Animation, Bambi, Elizabeth Fais, Emotion Thesaurus, Frank Thomas, Lady and the Tramp, Ollie Johnston, Walt Disney
What animation taught me about storytelling…
I came to writing fiction through animation. Yep, I’m an animation geek, and proud of it! And as circuitous as my journey might sound … it’s not.
Good animation tells a story by showing emotion, the same as fiction. This image of Thumper (from Walt Disney’s “Bambi”) is a perfect example. You can tell Thumper’s been reprimanded by his slumped posture, his paws held behind his back, his ears laid back, and his head tilted downward.
Likewise, in this next image (also from Bambi) it’s obvious the two skunks are infatuated with each other by their posture, how they hold their hands and look at one another. Good storytelling immerses you in the lives of the characters, so that you feel what they are feeling.
The Walt Disney Studios developed the 12 principles of realistic character-driven animation back in the 1930’s. Those principles are still considered “standard” today. The Illusion of Life, by Frank Thomas and Ollie Johnston, is an insightful read on the history of how these principles were developed.
Writing with Emotional Impact
Writing fiction is not the same medium as animation (duh!), so the techniques a writer must use to immerse an audience are slightly different from the keys to invoking emotion in animation. But not so different. Really. I ask myself the following questions when I begin a scene. These questions are surprisingly similar to the questions an animator must resolve when animating a scene:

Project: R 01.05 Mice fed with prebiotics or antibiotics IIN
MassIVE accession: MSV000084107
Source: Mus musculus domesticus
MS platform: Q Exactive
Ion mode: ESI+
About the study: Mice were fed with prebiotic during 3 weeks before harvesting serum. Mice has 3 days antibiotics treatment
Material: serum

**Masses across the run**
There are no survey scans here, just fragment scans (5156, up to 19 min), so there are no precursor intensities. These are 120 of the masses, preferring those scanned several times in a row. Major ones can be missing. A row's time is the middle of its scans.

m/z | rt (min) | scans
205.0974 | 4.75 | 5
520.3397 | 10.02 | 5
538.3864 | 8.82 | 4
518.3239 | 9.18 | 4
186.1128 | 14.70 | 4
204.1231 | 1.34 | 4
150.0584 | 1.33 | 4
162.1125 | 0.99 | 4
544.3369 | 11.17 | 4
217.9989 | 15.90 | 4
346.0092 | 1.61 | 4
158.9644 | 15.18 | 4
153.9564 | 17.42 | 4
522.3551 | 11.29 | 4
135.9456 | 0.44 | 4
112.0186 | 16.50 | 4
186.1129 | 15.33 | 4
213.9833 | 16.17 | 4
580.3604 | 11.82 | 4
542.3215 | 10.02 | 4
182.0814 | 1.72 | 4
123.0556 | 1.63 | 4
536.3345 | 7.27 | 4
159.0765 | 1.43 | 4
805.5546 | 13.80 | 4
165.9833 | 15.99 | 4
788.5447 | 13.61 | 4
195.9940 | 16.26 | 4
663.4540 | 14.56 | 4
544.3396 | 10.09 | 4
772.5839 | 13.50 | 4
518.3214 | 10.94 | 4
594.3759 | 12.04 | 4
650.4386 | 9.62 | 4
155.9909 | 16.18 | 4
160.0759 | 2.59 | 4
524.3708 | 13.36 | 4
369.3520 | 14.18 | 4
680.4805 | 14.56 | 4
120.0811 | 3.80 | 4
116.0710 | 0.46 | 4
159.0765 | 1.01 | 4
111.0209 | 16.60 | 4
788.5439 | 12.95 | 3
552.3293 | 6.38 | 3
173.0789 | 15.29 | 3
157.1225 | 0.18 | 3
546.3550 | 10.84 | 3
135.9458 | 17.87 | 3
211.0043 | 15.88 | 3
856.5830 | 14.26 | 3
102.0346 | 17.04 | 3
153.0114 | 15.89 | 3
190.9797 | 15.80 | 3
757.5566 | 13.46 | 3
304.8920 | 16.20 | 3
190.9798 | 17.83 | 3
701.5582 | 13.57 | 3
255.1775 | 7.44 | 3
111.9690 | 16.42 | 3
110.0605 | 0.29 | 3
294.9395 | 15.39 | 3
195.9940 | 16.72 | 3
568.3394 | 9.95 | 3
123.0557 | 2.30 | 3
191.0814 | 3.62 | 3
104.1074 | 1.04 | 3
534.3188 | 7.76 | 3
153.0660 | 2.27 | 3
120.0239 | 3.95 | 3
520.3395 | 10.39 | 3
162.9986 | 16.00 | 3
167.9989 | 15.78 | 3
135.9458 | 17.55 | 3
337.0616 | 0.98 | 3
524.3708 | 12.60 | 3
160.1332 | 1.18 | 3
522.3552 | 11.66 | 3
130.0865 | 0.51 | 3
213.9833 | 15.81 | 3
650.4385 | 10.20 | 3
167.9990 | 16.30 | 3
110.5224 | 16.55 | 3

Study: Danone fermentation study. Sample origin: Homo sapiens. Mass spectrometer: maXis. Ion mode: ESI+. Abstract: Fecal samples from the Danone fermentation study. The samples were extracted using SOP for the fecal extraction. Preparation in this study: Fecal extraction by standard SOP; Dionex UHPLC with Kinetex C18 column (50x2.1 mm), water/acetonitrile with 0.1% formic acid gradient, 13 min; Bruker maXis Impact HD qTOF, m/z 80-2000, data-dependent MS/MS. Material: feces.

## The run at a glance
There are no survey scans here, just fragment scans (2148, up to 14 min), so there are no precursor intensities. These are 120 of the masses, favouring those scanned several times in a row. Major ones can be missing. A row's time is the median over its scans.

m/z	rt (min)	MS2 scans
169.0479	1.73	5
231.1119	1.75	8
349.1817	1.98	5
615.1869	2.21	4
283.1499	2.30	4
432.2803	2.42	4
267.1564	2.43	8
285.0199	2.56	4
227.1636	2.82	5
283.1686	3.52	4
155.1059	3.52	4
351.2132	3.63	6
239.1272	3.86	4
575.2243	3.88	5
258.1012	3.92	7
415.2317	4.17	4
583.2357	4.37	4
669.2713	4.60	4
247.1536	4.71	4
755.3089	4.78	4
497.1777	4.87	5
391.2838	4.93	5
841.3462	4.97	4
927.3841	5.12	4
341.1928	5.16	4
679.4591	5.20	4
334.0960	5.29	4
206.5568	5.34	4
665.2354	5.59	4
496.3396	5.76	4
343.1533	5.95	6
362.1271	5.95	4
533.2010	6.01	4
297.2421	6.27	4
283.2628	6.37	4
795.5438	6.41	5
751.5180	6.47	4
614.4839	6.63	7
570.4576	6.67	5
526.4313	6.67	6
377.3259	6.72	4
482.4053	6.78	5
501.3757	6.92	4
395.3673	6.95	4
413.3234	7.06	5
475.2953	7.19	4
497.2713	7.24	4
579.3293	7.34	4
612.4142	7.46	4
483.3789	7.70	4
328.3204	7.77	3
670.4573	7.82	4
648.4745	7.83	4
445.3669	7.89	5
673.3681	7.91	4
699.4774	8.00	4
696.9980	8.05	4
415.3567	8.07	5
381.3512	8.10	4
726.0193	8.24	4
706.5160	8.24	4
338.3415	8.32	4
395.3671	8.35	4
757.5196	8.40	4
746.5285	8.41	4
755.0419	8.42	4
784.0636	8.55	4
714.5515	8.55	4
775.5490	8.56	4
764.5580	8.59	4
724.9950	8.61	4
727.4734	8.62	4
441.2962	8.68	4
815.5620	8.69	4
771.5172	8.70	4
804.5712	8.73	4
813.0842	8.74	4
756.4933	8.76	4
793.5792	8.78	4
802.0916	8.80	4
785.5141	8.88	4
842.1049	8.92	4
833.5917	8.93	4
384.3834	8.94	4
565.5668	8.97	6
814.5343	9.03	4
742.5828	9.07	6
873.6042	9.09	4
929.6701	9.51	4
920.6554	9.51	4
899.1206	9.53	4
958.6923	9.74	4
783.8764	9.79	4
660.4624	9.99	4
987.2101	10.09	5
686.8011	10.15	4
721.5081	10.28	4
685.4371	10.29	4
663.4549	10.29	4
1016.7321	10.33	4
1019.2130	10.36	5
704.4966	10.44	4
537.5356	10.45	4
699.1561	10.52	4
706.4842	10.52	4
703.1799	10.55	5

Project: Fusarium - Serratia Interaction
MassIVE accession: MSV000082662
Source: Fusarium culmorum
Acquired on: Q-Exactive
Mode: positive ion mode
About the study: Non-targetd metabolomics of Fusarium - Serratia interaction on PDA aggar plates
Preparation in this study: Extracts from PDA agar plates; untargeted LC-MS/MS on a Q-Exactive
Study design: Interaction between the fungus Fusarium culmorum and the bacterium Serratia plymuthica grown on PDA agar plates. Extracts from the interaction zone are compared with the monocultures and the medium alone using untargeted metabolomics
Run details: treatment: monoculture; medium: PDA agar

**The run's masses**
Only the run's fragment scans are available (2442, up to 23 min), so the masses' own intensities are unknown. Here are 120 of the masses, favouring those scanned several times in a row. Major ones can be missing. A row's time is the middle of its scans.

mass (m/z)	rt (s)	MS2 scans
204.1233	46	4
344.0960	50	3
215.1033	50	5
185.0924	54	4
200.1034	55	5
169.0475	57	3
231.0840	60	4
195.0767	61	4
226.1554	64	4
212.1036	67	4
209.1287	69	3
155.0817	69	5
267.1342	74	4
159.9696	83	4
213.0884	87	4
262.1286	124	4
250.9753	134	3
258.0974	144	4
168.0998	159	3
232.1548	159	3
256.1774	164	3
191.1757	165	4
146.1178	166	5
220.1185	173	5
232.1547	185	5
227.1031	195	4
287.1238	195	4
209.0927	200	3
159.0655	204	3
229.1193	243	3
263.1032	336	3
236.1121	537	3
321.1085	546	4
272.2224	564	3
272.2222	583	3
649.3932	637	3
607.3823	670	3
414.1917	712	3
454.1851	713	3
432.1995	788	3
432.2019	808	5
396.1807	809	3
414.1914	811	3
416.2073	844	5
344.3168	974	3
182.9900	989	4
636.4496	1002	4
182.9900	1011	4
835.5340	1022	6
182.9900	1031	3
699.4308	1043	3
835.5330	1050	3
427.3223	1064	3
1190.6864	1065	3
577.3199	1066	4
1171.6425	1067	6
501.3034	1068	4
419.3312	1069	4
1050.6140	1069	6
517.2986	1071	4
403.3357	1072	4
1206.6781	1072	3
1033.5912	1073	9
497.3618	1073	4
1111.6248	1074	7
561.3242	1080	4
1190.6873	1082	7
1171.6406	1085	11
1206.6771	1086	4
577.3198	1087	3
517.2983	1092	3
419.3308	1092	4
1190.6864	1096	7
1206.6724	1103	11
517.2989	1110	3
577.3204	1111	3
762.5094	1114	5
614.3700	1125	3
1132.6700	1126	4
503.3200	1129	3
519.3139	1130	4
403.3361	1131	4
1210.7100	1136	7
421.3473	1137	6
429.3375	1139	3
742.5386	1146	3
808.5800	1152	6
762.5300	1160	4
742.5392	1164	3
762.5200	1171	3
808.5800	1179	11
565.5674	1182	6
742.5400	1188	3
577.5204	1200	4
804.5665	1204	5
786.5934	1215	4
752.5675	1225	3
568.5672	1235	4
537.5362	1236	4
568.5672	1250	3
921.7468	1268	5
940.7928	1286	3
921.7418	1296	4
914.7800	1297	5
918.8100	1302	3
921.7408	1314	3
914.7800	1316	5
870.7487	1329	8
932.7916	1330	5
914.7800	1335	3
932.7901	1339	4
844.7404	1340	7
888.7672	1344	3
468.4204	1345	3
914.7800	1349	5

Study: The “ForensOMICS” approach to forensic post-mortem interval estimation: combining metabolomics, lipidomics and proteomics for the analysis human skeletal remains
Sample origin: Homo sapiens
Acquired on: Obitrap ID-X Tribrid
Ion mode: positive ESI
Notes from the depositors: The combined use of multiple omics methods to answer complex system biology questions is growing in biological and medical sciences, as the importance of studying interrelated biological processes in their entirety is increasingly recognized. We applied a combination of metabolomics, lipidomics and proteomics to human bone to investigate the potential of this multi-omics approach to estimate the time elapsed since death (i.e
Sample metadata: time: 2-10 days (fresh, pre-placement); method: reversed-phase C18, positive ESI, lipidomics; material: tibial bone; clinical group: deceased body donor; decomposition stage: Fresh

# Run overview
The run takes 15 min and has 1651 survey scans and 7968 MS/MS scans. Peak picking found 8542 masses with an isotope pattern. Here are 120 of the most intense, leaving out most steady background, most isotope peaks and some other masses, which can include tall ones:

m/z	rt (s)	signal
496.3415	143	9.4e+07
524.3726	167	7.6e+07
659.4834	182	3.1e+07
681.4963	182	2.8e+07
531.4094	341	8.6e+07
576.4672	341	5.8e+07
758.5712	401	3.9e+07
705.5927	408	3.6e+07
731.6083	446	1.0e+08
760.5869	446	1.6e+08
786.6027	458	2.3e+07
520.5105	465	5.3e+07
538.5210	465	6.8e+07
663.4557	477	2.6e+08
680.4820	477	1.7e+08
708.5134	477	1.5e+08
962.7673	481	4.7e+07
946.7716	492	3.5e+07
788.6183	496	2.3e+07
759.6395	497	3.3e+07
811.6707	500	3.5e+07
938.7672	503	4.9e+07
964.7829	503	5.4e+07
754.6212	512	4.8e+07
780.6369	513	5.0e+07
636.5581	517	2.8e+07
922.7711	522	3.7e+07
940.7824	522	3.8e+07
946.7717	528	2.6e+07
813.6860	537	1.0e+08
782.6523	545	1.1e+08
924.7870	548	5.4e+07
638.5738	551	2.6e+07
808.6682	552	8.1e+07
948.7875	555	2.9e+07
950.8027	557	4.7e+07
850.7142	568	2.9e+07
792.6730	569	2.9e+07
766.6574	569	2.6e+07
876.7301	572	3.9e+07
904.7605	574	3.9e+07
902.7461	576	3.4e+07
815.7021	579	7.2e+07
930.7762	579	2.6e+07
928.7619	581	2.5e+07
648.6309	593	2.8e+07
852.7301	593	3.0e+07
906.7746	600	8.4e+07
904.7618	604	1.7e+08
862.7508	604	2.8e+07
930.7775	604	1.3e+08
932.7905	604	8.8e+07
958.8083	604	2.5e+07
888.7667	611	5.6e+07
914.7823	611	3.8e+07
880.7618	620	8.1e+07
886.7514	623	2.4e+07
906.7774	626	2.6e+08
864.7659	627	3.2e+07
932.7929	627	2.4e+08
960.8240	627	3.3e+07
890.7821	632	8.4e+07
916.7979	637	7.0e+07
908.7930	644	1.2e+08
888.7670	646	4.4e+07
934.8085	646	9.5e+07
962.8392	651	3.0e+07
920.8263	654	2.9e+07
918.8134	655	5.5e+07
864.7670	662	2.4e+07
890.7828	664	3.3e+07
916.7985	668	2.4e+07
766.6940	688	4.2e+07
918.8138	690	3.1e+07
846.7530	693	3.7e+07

- What is the character thinking, and why?
- What is the character feeling, and why?
- How does the character express their feelings, and how does that vary with the different people in the scene?
- What is the arc of the character’s reaction to the circumstances?
- What are the character’s strengths and faults, and how do they manifest as a result of the circumstances?
When I understand what’s motivating a character and why, I can figure out how the character will react and what their feeling. I keep a copy of the Emotion Thesaurus handy to prevent myself from using worn out descriptions, or reusing the same ones over and over.
The Bella Note “Spaghetti Scene” in Walt Disney’s Lady and the Tramp is probably the best-loved scene in animation of all time. It became famous, because we relate to the characters’ feelings (even though they’re dogs). We feel their love for each other through their nuanced looks, expressions, and gestures. Magical storytelling in action! You can watch this remarkable scene here.
Tami Clayton said:
My favorite animated films are Finding Nemo and Monsters, Inc. I loved how the animators could convey heartbreak, loss, joy and fear in thae facial expressions and body language of fish and monsters. I’m still enjoying these films with my kids even though they are teenagers. They have a timelessness to them like so many other animated films.
Elizabeth Fais said:
John Lasseter, the driving force in Pixar when those films were made, studied under two of the animators that worked directly with Walt Disney (from Snow White on). He learned the principles of animation from the best, and he’s passing it on to the young animators today. I LOVED Finding Nemo and Monsters Inc.! I watch all the Disney animated features time and again. I never get tired of them.
Janice Heck said:
I think Disney’s “Bambi” was the first movie I ever saw in a theater. I have seen it several times since, and I still love it. Yes, we easily idenity with the body language and emotions of these characters.
Elizabeth Fais said:
Bambi was such a great film, in so many ways. It was the first time anyone had dared to animate wildlife to that level of realism. Oh, and the backgrounds are simply stunning. To this day I cry whenever Bambi’s mother dies. Mostly because it’s symbolic of how mankind needlessly destroys nature. The fire that consumed the forest was quite an environmentalist statement … ahead of its time.
I love the part in Mulan where she decides to take her father’s place, prays to her ancestors, hacks off her hair and puts on his armor. It never fails to give me shivers.
Elizabeth Fais said:
Ah, yes. Mulan is one of my favorite Disney animated features for that very reason. I believe they call that scene “An Honorable Decision”.
Leonard Marks said: